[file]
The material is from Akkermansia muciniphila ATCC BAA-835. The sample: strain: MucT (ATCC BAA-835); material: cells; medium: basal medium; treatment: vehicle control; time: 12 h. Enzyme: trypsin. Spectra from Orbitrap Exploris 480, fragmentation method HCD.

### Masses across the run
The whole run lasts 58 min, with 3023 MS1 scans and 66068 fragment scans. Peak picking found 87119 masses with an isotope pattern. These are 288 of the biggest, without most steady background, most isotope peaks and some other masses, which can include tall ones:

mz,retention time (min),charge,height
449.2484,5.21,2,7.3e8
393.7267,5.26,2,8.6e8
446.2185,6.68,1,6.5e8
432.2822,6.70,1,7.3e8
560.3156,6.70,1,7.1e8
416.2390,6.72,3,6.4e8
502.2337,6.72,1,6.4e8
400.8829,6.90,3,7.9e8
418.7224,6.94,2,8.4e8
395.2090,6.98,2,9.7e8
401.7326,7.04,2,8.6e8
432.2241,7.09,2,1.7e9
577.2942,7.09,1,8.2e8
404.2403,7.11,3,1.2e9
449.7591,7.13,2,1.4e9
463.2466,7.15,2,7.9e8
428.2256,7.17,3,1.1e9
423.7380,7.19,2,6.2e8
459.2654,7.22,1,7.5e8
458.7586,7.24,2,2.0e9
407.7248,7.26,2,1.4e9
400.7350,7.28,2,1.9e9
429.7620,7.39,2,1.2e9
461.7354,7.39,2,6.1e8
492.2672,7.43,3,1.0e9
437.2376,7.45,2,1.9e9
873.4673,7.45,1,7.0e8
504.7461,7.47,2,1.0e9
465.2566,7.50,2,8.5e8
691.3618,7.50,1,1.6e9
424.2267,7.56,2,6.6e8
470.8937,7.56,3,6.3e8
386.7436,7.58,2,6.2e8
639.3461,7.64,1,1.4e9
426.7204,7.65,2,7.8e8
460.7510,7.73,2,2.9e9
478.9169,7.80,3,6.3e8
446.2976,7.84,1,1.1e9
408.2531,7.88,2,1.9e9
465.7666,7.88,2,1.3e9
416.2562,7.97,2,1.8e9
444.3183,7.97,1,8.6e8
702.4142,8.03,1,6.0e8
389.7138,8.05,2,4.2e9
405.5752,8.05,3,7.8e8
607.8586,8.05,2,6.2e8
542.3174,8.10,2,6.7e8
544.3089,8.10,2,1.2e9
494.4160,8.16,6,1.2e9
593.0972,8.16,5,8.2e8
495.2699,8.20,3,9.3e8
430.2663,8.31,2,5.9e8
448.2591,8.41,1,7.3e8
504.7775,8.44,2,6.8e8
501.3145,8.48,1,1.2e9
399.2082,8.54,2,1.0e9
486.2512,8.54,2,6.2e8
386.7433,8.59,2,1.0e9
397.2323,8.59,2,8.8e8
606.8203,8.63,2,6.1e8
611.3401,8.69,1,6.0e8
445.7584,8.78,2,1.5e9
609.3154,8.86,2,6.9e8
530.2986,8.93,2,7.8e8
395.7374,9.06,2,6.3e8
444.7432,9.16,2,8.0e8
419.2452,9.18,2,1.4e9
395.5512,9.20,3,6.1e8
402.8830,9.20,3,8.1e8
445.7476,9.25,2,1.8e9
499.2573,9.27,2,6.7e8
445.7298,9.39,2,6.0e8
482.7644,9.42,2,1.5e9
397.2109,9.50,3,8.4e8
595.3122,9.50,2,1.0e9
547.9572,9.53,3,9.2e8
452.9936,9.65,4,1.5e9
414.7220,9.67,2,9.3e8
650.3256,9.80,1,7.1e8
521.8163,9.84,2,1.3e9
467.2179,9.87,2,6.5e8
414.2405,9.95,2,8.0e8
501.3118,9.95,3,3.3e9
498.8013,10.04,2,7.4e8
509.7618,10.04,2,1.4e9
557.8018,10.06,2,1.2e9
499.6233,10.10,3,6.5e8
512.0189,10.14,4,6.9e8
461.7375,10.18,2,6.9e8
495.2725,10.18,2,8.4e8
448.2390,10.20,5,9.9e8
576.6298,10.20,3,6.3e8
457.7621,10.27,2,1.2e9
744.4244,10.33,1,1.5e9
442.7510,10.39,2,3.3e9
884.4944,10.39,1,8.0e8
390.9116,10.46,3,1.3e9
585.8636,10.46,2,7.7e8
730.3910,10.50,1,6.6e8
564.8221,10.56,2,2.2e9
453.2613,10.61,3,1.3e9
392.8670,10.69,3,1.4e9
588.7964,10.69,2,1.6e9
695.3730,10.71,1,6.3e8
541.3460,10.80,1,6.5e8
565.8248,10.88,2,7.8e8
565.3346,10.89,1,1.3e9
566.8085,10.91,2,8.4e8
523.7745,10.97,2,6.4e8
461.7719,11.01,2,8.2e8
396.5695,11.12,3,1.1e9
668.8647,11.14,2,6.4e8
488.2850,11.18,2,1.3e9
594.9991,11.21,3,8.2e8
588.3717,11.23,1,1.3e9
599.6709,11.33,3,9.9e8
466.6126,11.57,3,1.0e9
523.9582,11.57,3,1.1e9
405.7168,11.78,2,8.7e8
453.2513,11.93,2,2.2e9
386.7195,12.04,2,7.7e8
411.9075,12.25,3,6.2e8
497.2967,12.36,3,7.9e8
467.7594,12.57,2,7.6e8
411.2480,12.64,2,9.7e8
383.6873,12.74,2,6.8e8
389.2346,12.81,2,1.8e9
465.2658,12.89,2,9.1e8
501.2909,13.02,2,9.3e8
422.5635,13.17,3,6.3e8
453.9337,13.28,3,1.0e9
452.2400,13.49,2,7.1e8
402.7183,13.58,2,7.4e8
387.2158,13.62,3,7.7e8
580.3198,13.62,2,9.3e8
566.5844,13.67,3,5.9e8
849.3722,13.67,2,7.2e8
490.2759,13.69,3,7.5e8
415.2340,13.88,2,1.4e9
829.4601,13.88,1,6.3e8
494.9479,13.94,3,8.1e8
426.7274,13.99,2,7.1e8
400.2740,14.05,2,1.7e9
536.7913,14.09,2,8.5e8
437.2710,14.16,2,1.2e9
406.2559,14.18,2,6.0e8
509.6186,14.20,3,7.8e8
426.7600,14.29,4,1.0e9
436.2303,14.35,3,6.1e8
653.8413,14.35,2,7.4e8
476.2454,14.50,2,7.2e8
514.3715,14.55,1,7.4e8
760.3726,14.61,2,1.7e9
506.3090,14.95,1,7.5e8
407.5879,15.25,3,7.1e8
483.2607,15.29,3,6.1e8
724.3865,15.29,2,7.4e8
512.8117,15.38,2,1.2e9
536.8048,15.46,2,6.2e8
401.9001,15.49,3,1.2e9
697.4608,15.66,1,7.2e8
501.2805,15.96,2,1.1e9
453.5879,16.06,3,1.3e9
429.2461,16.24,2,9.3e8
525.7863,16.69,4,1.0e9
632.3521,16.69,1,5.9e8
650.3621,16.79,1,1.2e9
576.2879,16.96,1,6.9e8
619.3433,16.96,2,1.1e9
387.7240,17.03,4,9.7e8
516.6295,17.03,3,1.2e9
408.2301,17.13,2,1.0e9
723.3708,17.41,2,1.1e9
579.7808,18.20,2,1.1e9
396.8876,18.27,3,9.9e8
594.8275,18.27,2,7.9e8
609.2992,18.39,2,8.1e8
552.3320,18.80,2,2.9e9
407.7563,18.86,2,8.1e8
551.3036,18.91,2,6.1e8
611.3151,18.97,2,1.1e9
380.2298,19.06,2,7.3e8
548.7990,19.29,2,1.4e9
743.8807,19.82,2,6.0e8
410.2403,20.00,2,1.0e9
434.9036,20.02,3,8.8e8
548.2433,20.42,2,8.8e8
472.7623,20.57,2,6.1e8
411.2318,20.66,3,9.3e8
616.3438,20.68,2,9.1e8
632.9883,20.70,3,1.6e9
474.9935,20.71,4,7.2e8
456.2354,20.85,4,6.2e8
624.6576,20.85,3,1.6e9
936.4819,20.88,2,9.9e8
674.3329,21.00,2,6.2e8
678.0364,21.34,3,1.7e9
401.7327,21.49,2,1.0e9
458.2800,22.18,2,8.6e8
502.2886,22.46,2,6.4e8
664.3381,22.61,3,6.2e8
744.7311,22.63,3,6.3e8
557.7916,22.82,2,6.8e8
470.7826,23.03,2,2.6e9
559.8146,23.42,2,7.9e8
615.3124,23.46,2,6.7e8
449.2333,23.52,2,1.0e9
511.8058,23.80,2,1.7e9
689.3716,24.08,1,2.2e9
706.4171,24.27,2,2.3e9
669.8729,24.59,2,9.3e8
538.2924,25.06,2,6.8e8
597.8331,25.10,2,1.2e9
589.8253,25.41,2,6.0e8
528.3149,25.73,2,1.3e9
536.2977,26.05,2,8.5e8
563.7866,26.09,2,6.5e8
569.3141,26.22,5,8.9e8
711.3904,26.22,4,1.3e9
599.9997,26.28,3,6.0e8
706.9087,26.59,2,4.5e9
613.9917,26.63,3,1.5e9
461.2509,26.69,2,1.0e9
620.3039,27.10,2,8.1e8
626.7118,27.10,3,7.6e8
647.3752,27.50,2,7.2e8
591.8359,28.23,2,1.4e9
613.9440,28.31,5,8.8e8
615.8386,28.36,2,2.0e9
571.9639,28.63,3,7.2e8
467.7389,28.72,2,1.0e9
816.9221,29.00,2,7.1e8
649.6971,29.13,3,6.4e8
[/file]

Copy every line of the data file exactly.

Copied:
The material is from Akkermansia muciniphila ATCC BAA-835. The sample: strain: MucT (ATCC BAA-835); material: cells; medium: basal medium; treatment: vehicle control; time: 12 h. Enzyme: trypsin. Spectra from Orbitrap Exploris 480, fragmentation method HCD.

### Masses across the run
The whole run lasts 58 min, with 3023 MS1 scans and 66068 fragment scans. Peak picking found 87119 masses with an isotope pattern. These are 288 of the biggest, without most steady background, most isotope peaks and some other masses, which can include tall ones:

mz,retention time (min),charge,height
449.2484,5.21,2,7.3e8
393.7267,5.26,2,8.6e8
446.2185,6.68,1,6.5e8
432.2822,6.70,1,7.3e8
560.3156,6.70,1,7.1e8
416.2390,6.72,3,6.4e8
502.2337,6.72,1,6.4e8
400.8829,6.90,3,7.9e8
418.7224,6.94,2,8.4e8
395.2090,6.98,2,9.7e8
401.7326,7.04,2,8.6e8
432.2241,7.09,2,1.7e9
577.2942,7.09,1,8.2e8
404.2403,7.11,3,1.2e9
449.7591,7.13,2,1.4e9
463.2466,7.15,2,7.9e8
428.2256,7.17,3,1.1e9
423.7380,7.19,2,6.2e8
459.2654,7.22,1,7.5e8
458.7586,7.24,2,2.0e9
407.7248,7.26,2,1.4e9
400.7350,7.28,2,1.9e9
429.7620,7.39,2,1.2e9
461.7354,7.39,2,6.1e8
492.2672,7.43,3,1.0e9
437.2376,7.45,2,1.9e9
873.4673,7.45,1,7.0e8
504.7461,7.47,2,1.0e9
465.2566,7.50,2,8.5e8
691.3618,7.50,1,1.6e9
424.2267,7.56,2,6.6e8
470.8937,7.56,3,6.3e8
386.7436,7.58,2,6.2e8
639.3461,7.64,1,1.4e9
426.7204,7.65,2,7.8e8
460.7510,7.73,2,2.9e9
478.9169,7.80,3,6.3e8
446.2976,7.84,1,1.1e9
408.2531,7.88,2,1.9e9
465.7666,7.88,2,1.3e9
416.2562,7.97,2,1.8e9
444.3183,7.97,1,8.6e8
702.4142,8.03,1,6.0e8
389.7138,8.05,2,4.2e9
405.5752,8.05,3,7.8e8
607.8586,8.05,2,6.2e8
542.3174,8.10,2,6.7e8
544.3089,8.10,2,1.2e9
494.4160,8.16,6,1.2e9
593.0972,8.16,5,8.2e8
495.2699,8.20,3,9.3e8
430.2663,8.31,2,5.9e8
448.2591,8.41,1,7.3e8
504.7775,8.44,2,6.8e8
501.3145,8.48,1,1.2e9
399.2082,8.54,2,1.0e9
486.2512,8.54,2,6.2e8
386.7433,8.59,2,1.0e9
397.2323,8.59,2,8.8e8
606.8203,8.63,2,6.1e8
611.3401,8.69,1,6.0e8
445.7584,8.78,2,1.5e9
609.3154,8.86,2,6.9e8
530.2986,8.93,2,7.8e8
395.7374,9.06,2,6.3e8
444.7432,9.16,2,8.0e8
419.2452,9.18,2,1.4e9
395.5512,9.20,3,6.1e8
402.8830,9.20,3,8.1e8
445.7476,9.25,2,1.8e9
499.2573,9.27,2,6.7e8
445.7298,9.39,2,6.0e8
482.7644,9.42,2,1.5e9
397.2109,9.50,3,8.4e8
595.3122,9.50,2,1.0e9
547.9572,9.53,3,9.2e8
452.9936,9.65,4,1.5e9
414.7220,9.67,2,9.3e8
650.3256,9.80,1,7.1e8
521.8163,9.84,2,1.3e9
467.2179,9.87,2,6.5e8
414.2405,9.95,2,8.0e8
501.3118,9.95,3,3.3e9
498.8013,10.04,2,7.4e8
509.7618,10.04,2,1.4e9
557.8018,10.06,2,1.2e9
499.6233,10.10,3,6.5e8
512.0189,10.14,4,6.9e8
461.7375,10.18,2,6.9e8
495.2725,10.18,2,8.4e8
448.2390,10.20,5,9.9e8
576.6298,10.20,3,6.3e8
457.7621,10.27,2,1.2e9
744.4244,10.33,1,1.5e9
442.7510,10.39,2,3.3e9
884.4944,10.39,1,8.0e8
390.9116,10.46,3,1.3e9
585.8636,10.46,2,7.7e8
730.3910,10.50,1,6.6e8
564.8221,10.56,2,2.2e9
453.2613,10.61,3,1.3e9
392.8670,10.69,3,1.4e9
588.7964,10.69,2,1.6e9
695.3730,10.71,1,6.3e8
541.3460,10.80,1,6.5e8
565.8248,10.88,2,7.8e8
565.3346,10.89,1,1.3e9
566.8085,10.91,2,8.4e8
523.7745,10.97,2,6.4e8
461.7719,11.01,2,8.2e8
396.5695,11.12,3,1.1e9
668.8647,11.14,2,6.4e8
488.2850,11.18,2,1.3e9
594.9991,11.21,3,8.2e8
588.3717,11.23,1,1.3e9
599.6709,11.33,3,9.9e8
466.6126,11.57,3,1.0e9
523.9582,11.57,3,1.1e9
405.7168,11.78,2,8.7e8
453.2513,11.93,2,2.2e9
386.7195,12.04,2,7.7e8
411.9075,12.25,3,6.2e8
497.2967,12.36,3,7.9e8
467.7594,12.57,2,7.6e8
411.2480,12.64,2,9.7e8
383.6873,12.74,2,6.8e8
389.2346,12.81,2,1.8e9
465.2658,12.89,2,9.1e8
501.2909,13.02,2,9.3e8
422.5635,13.17,3,6.3e8
453.9337,13.28,3,1.0e9
452.2400,13.49,2,7.1e8
402.7183,13.58,2,7.4e8
387.2158,13.62,3,7.7e8
580.3198,13.62,2,9.3e8
566.5844,13.67,3,5.9e8
849.3722,13.67,2,7.2e8
490.2759,13.69,3,7.5e8
415.2340,13.88,2,1.4e9
829.4601,13.88,1,6.3e8
494.9479,13.94,3,8.1e8
426.7274,13.99,2,7.1e8
400.2740,14.05,2,1.7e9
536.7913,14.09,2,8.5e8
437.2710,14.16,2,1.2e9
406.2559,14.18,2,6.0e8
509.6186,14.20,3,7.8e8
426.7600,14.29,4,1.0e9
436.2303,14.35,3,6.1e8
653.8413,14.35,2,7.4e8
476.2454,14.50,2,7.2e8
514.3715,14.55,1,7.4e8
760.3726,14.61,2,1.7e9
506.3090,14.95,1,7.5e8
407.5879,15.25,3,7.1e8
483.2607,15.29,3,6.1e8
724.3865,15.29,2,7.4e8
512.8117,15.38,2,1.2e9
536.8048,15.46,2,6.2e8
401.9001,15.49,3,1.2e9
697.4608,15.66,1,7.2e8
501.2805,15.96,2,1.1e9
453.5879,16.06,3,1.3e9
429.2461,16.24,2,9.3e8
525.7863,16.69,4,1.0e9
632.3521,16.69,1,5.9e8
650.3621,16.79,1,1.2e9
576.2879,16.96,1,6.9e8
619.3433,16.96,2,1.1e9
387.7240,17.03,4,9.7e8
516.6295,17.03,3,1.2e9
408.2301,17.13,2,1.0e9
723.3708,17.41,2,1.1e9
579.7808,18.20,2,1.1e9
396.8876,18.27,3,9.9e8
594.8275,18.27,2,7.9e8
609.2992,18.39,2,8.1e8
552.3320,18.80,2,2.9e9
407.7563,18.86,2,8.1e8
551.3036,18.91,2,6.1e8
611.3151,18.97,2,1.1e9
380.2298,19.06,2,7.3e8
548.7990,19.29,2,1.4e9
743.8807,19.82,2,6.0e8
410.2403,20.00,2,1.0e9
434.9036,20.02,3,8.8e8
548.2433,20.42,2,8.8e8
472.7623,20.57,2,6.1e8
411.2318,20.66,3,9.3e8
616.3438,20.68,2,9.1e8
632.9883,20.70,3,1.6e9
474.9935,20.71,4,7.2e8
456.2354,20.85,4,6.2e8
624.6576,20.85,3,1.6e9
936.4819,20.88,2,9.9e8
674.3329,21.00,2,6.2e8
678.0364,21.34,3,1.7e9
401.7327,21.49,2,1.0e9
458.2800,22.18,2,8.6e8
502.2886,22.46,2,6.4e8
664.3381,22.61,3,6.2e8
744.7311,22.63,3,6.3e8
557.7916,22.82,2,6.8e8
470.7826,23.03,2,2.6e9
559.8146,23.42,2,7.9e8
615.3124,23.46,2,6.7e8
449.2333,23.52,2,1.0e9
511.8058,23.80,2,1.7e9
689.3716,24.08,1,2.2e9
706.4171,24.27,2,2.3e9
669.8729,24.59,2,9.3e8
538.2924,25.06,2,6.8e8
597.8331,25.10,2,1.2e9
589.8253,25.41,2,6.0e8
528.3149,25.73,2,1.3e9
536.2977,26.05,2,8.5e8
563.7866,26.09,2,6.5e8
569.3141,26.22,5,8.9e8
711.3904,26.22,4,1.3e9
599.9997,26.28,3,6.0e8
706.9087,26.59,2,4.5e9
613.9917,26.63,3,1.5e9
461.2509,26.69,2,1.0e9
620.3039,27.10,2,8.1e8
626.7118,27.10,3,7.6e8
647.3752,27.50,2,7.2e8
591.8359,28.23,2,1.4e9
613.9440,28.31,5,8.8e8
615.8386,28.36,2,2.0e9
571.9639,28.63,3,7.2e8
467.7389,28.72,2,1.0e9
816.9221,29.00,2,7.1e8
649.6971,29.13,3,6.4e8